Westchester's Solomon Schechter School Joins Israel's Race To The Moon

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HARTSDALE, N.Y. -- Solomon Schechter Middle School students welcomed a team of Israeli engineers who are spearheading an effort to land an unmanned spacecraft on the moon as soon as 2015.

The lively Schechter students ended classes on Wednesday, May 28, listening to a spirited presentation then addressing a barrage of questions to Daniel Saat and Kfir Damari, who are touring the United States to build support and share their quest to put tiny Israel's first spacecraft on the moon.

SpaceIL is currently the leading contestant in the Google Lunar X Prize (GLXP) competition to reach the moon for a $20 million first prize. There are 18 teams remaining in the contest with the lone Israeli team the frontrunner.

The pioneering Israelis made an another Jewish school, Westchester Day School in Mamaroneck before coming to Hartsdale.

“By creating real-time, exciting examples of science innovation, we look to inspire kids to see themselves as part of science in the future, and thus pursue educations in science, technology, engineering, and math (S.T.E.M.),” said Damari, co-founder of SpaceIL. “We are looking to educate students all across the globe about our mission, which is why we are eager to make our Westchester debut."

Schechter eighth-graders Eitan Abecassis and Benjamin Glicksman seemed eager to learn more and hope to follow SpaceIL's journey to the moon.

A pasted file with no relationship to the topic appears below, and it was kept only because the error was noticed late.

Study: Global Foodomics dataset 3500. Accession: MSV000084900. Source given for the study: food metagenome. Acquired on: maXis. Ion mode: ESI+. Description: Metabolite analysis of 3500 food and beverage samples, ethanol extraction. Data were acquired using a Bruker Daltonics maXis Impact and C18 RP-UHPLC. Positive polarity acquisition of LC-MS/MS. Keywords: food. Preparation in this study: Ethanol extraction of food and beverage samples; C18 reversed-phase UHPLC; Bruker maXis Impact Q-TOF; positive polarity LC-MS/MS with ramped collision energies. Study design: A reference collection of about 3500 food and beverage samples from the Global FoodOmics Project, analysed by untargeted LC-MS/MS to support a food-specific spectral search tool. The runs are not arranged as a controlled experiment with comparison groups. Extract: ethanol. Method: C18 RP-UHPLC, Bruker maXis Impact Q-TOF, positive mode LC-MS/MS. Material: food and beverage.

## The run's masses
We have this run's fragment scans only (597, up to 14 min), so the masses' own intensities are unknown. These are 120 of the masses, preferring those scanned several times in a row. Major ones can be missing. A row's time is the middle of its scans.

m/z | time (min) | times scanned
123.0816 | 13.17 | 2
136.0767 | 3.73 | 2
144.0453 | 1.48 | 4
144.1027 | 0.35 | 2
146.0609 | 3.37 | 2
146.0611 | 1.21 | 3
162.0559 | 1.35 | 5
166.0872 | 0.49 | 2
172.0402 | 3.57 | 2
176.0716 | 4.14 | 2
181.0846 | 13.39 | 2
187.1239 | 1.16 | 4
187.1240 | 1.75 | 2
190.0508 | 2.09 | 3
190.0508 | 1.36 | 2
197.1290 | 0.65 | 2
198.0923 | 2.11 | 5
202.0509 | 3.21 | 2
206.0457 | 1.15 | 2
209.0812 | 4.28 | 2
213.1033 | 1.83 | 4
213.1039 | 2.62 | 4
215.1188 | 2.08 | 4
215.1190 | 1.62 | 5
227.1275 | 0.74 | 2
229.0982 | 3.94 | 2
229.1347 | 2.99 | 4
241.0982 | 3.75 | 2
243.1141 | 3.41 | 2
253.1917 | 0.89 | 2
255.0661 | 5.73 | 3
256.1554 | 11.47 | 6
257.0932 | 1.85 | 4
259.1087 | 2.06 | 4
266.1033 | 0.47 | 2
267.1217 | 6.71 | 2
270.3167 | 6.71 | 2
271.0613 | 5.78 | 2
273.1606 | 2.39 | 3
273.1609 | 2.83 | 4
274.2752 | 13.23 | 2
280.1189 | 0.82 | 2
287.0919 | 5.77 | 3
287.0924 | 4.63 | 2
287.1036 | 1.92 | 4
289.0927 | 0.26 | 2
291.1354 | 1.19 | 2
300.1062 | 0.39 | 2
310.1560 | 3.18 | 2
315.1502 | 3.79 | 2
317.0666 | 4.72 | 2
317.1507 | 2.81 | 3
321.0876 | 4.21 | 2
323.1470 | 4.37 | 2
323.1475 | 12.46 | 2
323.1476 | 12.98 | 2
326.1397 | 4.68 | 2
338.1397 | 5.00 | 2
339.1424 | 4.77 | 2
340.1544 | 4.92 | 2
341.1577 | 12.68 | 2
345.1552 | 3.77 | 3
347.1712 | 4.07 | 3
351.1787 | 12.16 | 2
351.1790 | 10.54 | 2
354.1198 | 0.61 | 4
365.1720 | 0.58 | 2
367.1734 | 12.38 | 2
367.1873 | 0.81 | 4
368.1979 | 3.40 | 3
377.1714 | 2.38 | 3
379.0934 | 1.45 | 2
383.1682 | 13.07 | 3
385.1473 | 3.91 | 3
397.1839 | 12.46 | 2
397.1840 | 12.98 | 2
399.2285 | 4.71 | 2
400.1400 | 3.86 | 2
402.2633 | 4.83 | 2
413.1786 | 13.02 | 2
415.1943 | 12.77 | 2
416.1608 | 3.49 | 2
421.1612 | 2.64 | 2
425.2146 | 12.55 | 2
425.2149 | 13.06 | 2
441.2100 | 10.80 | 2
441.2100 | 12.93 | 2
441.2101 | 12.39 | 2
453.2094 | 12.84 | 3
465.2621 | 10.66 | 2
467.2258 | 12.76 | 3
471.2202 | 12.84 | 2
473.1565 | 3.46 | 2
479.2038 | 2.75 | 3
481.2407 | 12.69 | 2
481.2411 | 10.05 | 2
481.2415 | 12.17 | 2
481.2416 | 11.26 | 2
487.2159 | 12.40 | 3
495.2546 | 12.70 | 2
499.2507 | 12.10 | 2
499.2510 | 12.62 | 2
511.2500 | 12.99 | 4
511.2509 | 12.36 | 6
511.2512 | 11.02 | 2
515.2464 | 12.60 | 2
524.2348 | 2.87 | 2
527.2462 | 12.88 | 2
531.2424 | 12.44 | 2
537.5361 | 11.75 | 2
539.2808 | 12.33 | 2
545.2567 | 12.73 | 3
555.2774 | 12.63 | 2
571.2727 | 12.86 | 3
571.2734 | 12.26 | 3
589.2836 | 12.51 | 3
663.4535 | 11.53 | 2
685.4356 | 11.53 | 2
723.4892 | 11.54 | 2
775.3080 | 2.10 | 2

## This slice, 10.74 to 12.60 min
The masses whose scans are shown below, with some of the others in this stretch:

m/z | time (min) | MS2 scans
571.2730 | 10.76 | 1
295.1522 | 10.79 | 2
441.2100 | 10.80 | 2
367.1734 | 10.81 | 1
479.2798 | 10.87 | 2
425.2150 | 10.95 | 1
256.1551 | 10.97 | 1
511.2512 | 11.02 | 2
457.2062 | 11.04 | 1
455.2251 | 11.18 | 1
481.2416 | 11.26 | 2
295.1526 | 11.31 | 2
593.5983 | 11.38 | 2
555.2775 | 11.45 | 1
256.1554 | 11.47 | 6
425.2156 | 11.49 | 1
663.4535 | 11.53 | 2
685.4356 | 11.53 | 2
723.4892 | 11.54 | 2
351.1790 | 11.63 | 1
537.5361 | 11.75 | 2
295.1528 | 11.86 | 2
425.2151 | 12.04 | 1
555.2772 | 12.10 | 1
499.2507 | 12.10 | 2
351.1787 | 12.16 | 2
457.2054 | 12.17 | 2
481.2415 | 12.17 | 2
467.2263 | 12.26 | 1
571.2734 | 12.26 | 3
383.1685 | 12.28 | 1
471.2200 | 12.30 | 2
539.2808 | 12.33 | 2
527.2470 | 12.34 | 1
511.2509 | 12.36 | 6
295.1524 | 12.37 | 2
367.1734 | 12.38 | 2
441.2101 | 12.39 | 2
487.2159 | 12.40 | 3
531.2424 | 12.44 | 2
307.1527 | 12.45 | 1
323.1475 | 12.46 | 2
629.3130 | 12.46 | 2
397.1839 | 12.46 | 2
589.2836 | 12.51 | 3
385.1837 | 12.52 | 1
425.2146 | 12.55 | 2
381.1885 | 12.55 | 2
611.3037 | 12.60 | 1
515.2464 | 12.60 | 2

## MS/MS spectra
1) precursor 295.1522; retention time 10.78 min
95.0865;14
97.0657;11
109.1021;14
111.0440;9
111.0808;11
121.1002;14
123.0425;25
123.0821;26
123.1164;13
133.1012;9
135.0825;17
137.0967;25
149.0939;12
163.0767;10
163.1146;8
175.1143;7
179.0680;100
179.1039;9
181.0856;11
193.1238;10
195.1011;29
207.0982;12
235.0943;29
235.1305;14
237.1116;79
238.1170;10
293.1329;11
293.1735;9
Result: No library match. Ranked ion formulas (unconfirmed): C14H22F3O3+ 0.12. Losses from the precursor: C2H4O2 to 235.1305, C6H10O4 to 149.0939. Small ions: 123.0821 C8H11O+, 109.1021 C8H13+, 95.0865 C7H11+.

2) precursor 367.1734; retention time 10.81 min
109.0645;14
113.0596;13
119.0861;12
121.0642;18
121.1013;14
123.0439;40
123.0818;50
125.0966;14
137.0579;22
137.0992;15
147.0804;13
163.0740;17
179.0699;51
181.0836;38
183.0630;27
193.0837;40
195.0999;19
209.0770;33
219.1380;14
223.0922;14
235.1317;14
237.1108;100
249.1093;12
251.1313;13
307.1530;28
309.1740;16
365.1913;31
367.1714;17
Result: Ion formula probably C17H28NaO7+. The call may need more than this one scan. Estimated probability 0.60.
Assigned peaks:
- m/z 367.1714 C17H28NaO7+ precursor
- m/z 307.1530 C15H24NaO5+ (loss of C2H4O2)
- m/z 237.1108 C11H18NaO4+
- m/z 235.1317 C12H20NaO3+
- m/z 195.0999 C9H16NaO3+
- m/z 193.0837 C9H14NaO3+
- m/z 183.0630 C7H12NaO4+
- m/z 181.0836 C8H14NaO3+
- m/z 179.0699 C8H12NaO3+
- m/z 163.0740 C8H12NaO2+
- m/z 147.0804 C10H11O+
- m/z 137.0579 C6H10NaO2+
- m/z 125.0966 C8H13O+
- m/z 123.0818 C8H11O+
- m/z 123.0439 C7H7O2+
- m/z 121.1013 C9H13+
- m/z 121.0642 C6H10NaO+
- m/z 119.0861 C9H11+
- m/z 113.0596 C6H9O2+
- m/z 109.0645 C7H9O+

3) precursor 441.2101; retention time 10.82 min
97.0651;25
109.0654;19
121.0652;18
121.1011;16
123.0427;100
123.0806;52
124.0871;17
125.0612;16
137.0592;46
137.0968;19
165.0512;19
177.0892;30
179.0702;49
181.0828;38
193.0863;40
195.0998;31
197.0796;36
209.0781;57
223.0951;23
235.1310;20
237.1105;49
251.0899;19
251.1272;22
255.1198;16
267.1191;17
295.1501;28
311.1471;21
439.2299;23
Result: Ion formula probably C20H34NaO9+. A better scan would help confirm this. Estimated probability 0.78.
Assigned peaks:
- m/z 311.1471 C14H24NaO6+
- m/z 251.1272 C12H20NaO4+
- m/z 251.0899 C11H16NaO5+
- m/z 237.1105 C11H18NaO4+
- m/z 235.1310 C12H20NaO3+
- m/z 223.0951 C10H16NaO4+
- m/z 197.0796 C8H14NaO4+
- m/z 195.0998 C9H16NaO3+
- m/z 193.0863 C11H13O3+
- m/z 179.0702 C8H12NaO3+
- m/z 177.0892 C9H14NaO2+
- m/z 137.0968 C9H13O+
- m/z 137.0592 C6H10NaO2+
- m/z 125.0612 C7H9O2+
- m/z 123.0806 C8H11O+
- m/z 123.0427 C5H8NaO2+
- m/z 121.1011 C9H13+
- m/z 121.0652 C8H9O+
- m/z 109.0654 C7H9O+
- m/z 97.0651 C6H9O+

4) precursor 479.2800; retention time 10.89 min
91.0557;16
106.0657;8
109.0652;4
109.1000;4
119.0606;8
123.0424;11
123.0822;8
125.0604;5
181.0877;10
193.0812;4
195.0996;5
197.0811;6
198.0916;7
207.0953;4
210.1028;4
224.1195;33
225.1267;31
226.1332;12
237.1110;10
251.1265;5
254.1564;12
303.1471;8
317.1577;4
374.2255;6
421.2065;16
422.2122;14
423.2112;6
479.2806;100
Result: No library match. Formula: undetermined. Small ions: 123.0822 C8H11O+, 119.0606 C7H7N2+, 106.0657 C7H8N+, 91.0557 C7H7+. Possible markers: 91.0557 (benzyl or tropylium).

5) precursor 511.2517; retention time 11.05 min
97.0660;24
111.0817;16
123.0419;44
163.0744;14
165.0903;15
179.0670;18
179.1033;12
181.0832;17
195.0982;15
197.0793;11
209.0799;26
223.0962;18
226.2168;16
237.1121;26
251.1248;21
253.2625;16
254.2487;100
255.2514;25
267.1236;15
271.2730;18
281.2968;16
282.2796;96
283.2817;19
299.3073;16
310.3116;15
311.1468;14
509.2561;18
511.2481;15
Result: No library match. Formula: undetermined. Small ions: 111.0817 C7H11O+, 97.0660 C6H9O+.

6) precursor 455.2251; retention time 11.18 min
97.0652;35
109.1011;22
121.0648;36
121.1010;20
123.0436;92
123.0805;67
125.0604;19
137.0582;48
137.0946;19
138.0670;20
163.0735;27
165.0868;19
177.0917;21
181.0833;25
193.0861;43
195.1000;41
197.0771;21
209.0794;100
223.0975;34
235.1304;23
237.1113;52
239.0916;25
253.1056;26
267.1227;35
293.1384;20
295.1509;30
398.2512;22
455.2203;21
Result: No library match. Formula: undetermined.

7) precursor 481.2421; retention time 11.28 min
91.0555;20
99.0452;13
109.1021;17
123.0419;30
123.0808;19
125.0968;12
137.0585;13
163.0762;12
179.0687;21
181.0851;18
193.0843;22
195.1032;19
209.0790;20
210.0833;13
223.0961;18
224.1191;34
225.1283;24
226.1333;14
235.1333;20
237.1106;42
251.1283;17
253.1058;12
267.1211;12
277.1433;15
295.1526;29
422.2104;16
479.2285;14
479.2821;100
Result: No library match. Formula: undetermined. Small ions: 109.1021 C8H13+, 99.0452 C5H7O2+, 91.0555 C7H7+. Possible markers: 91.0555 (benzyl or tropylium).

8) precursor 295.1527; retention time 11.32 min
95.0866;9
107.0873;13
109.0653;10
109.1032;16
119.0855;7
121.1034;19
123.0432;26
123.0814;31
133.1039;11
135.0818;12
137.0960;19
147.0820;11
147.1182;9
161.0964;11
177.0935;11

"We are too young to have seen the United States landing on the moon (1969 the first time)," Glicksman said. "It is exciting to be part of this because we can follow and see that Israel might accomplish getting to the moon. I know i want to see it when it happens."

Abecassis said the fact that a small country like Israel may reach the moon is important.

"This shows the character of the people who are working so hard to reach a goal," he said. "We do have close ties with Israel in the U.S. I think it can be done."

Schechter science teacher Danny Aviv said the SpaceIL project offers a teaching moment for his students and a life lesson.

"These kids see so much in real time about the world because of the technology," Aviv said. "This program offers some perspective on major events like the moon landings of the past and how even a small nation -- Israel -- can set this goal and work toward it."

The SpaceIL program is accepting financial support for the project which will cost up to $36 million when completed. See the video on the program here.

For updates on SpaceIL, follow @teamspaceIL on Twitter or SpaceIL on Facebook.  

SpaceIL also recently launched a new crowdfunding campaign on Indiegogo to boost funding and participation.  

Damari told the students about the first moon landing nearly 45 years ago and how it inspired millions of young people to pursue careers in science. Eighth- grader Mikayla Golub said she believed the effort to reach the moon is inspiring.

"Just to listen to these men talk about reaching the moon means we can reach for what we want to do, too," Golub said. "Whatever you want to do, it takes determination."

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